COLORADO SPRINGS — President Obama made the case for his proposed defense cuts Wednesday in his commencement speech at the Air Force Academy, calling for a leaner but better-prepared military ready to deal with a range of threats.
"We must be vigilant," said Mr. Obama. "So, guided by our new defense strategy, we'll keep our military — and our Air Force — fast, flexible and versatile. We will maintain our superiority in all areas — air, land, sea, space and cyber."
Speaking to a packed house of 1,100 graduates and their families, he drew cheers for several references to the killing of terrorist Osama bin Laden, a foreign-policy victory occurring on his watch that has become a key piece of his re-election message.
"For the first time in your lives — and thanks to Air Force personnel who did their part — Osama bin Laden is no longer a threat to our country. We've put al Qaeda on the path to defeat," said Mr. Obama. "And you are the first graduates since 9/11 who can see clearly how we'll end the war in Afghanistan."
Mr. Obama has been criticized for his skeptical view of American exceptionalism, but in his address, he predicted the advent of another "American Century" marked by economic prosperity, a strong international alliance, advances in human rights, and a focus on "nation-building here at home."
This is the president's second trip in less than a month to Colorado, a swing state that backed him in 2008 and that his campaign considers key to his re-election chances. He spoke to another group of students at the University of Colorado Boulder in April.
At least three television ads either favoring Mr. Obama or criticizing his likely Republican opponent, Mitt Romney, are now airing on Denver television stations. Mr. Romney spent a day in Colorado making campaign appearances two weeks ago.
The focus of the president's commencement speech was foreign policy and military readiness, neither of which were seen as strengths for Mr. Obama when he ran in 2008. Since then, however, polls show public support for his handling of international affairs, thanks in part to the death of bin Laden and the decision to pull troops out of Iraq.
"He has a very good foreign policy rating, much better than his domestic policy rating," said Denver pollster Floyd Ciruli. "For all the criticism of his being too international and not a believer in American exceptionalism, he got Osama, he backed the Afghan surge, and he engineered these withdrawals."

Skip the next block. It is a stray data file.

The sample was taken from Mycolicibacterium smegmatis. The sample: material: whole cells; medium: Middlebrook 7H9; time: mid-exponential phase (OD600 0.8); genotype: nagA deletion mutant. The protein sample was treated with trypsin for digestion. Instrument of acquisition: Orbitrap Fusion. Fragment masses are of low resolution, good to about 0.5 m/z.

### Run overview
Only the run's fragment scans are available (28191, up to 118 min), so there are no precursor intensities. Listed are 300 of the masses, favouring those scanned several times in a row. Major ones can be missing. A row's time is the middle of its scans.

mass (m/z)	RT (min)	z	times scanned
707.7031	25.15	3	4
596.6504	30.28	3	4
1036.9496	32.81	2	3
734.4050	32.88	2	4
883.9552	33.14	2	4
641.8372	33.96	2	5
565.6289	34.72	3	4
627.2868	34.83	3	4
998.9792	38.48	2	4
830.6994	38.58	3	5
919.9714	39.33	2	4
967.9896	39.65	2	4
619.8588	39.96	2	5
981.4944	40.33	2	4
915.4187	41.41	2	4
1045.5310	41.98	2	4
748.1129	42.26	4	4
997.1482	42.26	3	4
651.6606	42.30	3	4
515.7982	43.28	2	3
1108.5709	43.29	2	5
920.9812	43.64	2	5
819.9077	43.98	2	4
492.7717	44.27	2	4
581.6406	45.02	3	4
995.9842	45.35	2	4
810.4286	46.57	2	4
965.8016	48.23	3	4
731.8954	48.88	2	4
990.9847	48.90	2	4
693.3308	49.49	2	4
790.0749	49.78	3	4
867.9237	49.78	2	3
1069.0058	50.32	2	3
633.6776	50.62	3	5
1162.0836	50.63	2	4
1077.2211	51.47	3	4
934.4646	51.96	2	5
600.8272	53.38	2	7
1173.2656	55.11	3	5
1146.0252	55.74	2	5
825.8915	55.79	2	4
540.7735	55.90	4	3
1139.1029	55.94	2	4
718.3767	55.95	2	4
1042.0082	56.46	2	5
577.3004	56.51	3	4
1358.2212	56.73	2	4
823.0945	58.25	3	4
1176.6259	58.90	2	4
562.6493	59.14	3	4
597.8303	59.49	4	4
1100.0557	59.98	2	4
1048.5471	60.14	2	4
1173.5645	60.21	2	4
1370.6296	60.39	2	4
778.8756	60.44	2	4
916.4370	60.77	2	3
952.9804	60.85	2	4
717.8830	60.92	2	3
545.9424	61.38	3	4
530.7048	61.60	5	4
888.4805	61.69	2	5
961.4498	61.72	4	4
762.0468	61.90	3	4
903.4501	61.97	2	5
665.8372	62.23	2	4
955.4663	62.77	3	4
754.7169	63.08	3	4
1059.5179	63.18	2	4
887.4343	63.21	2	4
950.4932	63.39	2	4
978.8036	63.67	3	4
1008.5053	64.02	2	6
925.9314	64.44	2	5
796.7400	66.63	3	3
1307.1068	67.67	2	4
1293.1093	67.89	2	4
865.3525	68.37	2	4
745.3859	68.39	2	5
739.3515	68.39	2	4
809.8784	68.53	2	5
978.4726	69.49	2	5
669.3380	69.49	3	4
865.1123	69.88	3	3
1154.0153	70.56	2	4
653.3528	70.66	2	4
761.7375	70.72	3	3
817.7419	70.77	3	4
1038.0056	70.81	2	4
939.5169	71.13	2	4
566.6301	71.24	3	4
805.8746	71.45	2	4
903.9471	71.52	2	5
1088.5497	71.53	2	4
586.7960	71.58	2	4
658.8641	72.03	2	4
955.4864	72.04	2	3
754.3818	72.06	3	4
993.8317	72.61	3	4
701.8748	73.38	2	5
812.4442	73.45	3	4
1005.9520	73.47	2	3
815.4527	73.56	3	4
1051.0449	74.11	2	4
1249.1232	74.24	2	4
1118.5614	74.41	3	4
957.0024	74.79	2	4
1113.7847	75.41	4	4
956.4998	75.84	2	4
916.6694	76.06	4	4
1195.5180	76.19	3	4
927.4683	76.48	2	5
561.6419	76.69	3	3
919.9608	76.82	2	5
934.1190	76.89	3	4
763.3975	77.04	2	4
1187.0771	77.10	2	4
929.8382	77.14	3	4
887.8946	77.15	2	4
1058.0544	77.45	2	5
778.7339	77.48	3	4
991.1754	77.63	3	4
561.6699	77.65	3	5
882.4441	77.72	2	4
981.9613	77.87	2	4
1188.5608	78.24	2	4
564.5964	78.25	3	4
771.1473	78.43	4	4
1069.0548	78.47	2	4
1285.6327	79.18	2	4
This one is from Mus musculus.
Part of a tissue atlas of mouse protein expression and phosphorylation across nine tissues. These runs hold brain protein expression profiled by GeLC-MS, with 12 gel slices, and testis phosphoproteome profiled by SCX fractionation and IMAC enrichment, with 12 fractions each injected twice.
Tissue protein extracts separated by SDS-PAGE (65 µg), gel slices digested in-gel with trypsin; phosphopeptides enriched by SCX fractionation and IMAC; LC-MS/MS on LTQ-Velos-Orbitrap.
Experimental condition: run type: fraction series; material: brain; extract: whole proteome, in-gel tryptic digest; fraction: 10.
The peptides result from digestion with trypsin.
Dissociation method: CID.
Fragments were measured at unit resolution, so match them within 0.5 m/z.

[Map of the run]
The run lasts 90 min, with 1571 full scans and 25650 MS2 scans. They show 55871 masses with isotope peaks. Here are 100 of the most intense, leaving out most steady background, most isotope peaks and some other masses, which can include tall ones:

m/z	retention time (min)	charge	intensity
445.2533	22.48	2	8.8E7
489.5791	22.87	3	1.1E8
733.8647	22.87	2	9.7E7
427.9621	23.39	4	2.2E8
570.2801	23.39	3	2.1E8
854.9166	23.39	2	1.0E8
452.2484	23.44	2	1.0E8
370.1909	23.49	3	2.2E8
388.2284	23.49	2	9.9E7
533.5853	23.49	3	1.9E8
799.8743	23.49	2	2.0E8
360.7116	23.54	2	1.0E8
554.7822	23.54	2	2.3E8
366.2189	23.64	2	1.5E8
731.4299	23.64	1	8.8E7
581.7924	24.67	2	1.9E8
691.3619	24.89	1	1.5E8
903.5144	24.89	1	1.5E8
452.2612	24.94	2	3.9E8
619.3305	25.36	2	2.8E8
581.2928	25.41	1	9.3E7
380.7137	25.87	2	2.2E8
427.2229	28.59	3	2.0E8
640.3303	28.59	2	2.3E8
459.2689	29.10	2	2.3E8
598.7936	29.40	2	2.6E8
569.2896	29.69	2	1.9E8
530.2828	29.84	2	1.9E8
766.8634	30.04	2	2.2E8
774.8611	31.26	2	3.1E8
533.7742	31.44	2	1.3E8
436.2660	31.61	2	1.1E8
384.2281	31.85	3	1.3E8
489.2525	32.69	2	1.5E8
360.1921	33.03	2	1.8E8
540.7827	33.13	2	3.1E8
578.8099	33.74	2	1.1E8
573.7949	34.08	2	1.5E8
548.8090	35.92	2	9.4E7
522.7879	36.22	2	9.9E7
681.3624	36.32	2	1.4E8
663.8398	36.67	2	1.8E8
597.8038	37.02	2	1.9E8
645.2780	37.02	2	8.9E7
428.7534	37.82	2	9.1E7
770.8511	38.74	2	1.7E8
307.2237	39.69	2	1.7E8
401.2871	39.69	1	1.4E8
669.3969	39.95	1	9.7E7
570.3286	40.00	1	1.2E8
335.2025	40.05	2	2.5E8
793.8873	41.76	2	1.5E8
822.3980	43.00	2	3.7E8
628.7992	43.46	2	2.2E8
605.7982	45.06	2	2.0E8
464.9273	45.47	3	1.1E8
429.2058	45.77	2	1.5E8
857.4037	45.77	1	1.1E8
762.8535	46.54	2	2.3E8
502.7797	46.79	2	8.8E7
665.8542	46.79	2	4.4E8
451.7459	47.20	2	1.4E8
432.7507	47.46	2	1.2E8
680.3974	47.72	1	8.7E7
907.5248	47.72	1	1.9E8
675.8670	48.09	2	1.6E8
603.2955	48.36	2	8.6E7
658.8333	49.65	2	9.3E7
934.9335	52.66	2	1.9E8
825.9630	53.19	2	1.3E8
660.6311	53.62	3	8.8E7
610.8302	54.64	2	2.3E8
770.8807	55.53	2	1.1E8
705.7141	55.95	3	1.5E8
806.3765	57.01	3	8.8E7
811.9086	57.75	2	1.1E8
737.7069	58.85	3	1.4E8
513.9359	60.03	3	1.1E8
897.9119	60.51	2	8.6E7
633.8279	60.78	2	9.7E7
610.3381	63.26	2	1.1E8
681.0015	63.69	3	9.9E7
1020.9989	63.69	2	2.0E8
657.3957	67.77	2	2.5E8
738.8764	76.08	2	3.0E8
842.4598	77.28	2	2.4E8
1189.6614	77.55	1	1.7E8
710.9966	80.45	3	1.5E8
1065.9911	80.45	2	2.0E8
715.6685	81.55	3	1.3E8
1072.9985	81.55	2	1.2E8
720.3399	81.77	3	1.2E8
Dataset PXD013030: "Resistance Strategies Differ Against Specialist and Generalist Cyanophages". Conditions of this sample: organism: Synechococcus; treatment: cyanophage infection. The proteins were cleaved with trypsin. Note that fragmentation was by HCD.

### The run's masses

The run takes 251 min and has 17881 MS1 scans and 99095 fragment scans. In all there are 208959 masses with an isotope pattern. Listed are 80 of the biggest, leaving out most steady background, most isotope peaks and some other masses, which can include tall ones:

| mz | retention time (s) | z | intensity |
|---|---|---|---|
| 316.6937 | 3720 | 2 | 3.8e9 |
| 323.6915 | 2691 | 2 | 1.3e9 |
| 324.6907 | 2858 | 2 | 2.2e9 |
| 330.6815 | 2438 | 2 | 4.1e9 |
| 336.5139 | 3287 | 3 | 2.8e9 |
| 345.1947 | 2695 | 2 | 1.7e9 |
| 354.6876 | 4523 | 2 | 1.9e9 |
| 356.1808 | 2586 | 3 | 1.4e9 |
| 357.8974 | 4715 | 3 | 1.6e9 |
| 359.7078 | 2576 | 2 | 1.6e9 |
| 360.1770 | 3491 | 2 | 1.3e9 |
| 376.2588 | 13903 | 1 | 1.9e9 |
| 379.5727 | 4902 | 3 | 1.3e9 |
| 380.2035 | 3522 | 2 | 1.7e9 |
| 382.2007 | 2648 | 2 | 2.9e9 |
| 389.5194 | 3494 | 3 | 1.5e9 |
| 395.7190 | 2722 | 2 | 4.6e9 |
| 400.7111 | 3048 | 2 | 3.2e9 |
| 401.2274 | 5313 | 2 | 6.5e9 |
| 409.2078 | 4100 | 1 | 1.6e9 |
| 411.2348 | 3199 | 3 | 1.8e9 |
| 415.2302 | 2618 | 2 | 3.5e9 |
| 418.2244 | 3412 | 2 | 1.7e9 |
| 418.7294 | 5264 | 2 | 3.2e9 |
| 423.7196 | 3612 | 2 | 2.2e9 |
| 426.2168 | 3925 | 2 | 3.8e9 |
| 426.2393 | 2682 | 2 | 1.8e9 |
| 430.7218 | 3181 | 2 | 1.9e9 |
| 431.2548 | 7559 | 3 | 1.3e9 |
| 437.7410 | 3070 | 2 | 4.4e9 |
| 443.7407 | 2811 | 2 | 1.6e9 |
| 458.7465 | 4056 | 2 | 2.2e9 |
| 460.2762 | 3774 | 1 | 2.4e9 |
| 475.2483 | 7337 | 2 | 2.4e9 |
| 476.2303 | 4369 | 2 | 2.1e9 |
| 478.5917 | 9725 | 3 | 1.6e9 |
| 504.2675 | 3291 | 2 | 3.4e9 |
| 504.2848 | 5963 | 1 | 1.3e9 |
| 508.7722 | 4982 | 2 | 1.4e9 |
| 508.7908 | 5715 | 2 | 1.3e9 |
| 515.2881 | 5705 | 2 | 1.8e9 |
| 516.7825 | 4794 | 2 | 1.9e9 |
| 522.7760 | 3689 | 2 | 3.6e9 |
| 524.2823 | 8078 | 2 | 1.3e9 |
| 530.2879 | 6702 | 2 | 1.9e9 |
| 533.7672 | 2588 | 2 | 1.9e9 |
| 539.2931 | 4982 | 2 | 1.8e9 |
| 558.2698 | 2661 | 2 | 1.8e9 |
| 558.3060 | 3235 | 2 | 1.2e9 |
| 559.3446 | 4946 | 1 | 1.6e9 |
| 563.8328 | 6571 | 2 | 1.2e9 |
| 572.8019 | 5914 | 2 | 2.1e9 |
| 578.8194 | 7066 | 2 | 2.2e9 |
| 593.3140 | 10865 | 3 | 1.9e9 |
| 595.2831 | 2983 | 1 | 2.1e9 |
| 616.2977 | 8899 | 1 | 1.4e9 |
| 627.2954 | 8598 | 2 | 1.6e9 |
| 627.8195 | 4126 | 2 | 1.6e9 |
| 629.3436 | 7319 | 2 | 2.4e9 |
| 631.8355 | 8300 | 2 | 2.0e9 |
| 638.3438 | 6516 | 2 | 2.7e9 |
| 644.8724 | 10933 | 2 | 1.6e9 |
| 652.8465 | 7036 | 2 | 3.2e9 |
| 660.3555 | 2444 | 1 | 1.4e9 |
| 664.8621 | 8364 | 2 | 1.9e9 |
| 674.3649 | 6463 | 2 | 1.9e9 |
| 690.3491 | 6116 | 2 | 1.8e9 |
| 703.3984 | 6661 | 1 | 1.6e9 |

The administration's proposed deep cuts in defense spending have yet to register with the electorate at large, said Mr. Ciruli.
"If that's playing locally, I'm not hearing it," said Mr. Ciruli. "The military is not playing — the economy is playing."
On stage with Mr. Obama at Falcon Stadium were several prominent Colorado Democrats: Gov. John Hickenlooper, Rep. Jared Polis, and state Rep. Pete Lee, as well as Republican Rep. Cory Gardner. Absent was Rep. Doug Lamborn, a Republican whose district includes the Air Force Academy.
Lamborn spokeswoman Catherine Mortensen said the congressman, regarded as one of the most conservative members of the House, was invited to attend the event, but declined because he had already agreed to be the graduation speaker Wednesday at Wasson High School in Colorado Springs.
Mr. Lamborn weighed in with a statement criticizing the president for the sluggish economy. "Mr. President, we need more jobs, not more speeches. Your failed economic policies have created an economy where half of our graduating college seniors will either be unemployed or underemployed," he said.
Mr. Obama is the first president to speak at an Air Force Academy commencement since President George W. Bush in 2008.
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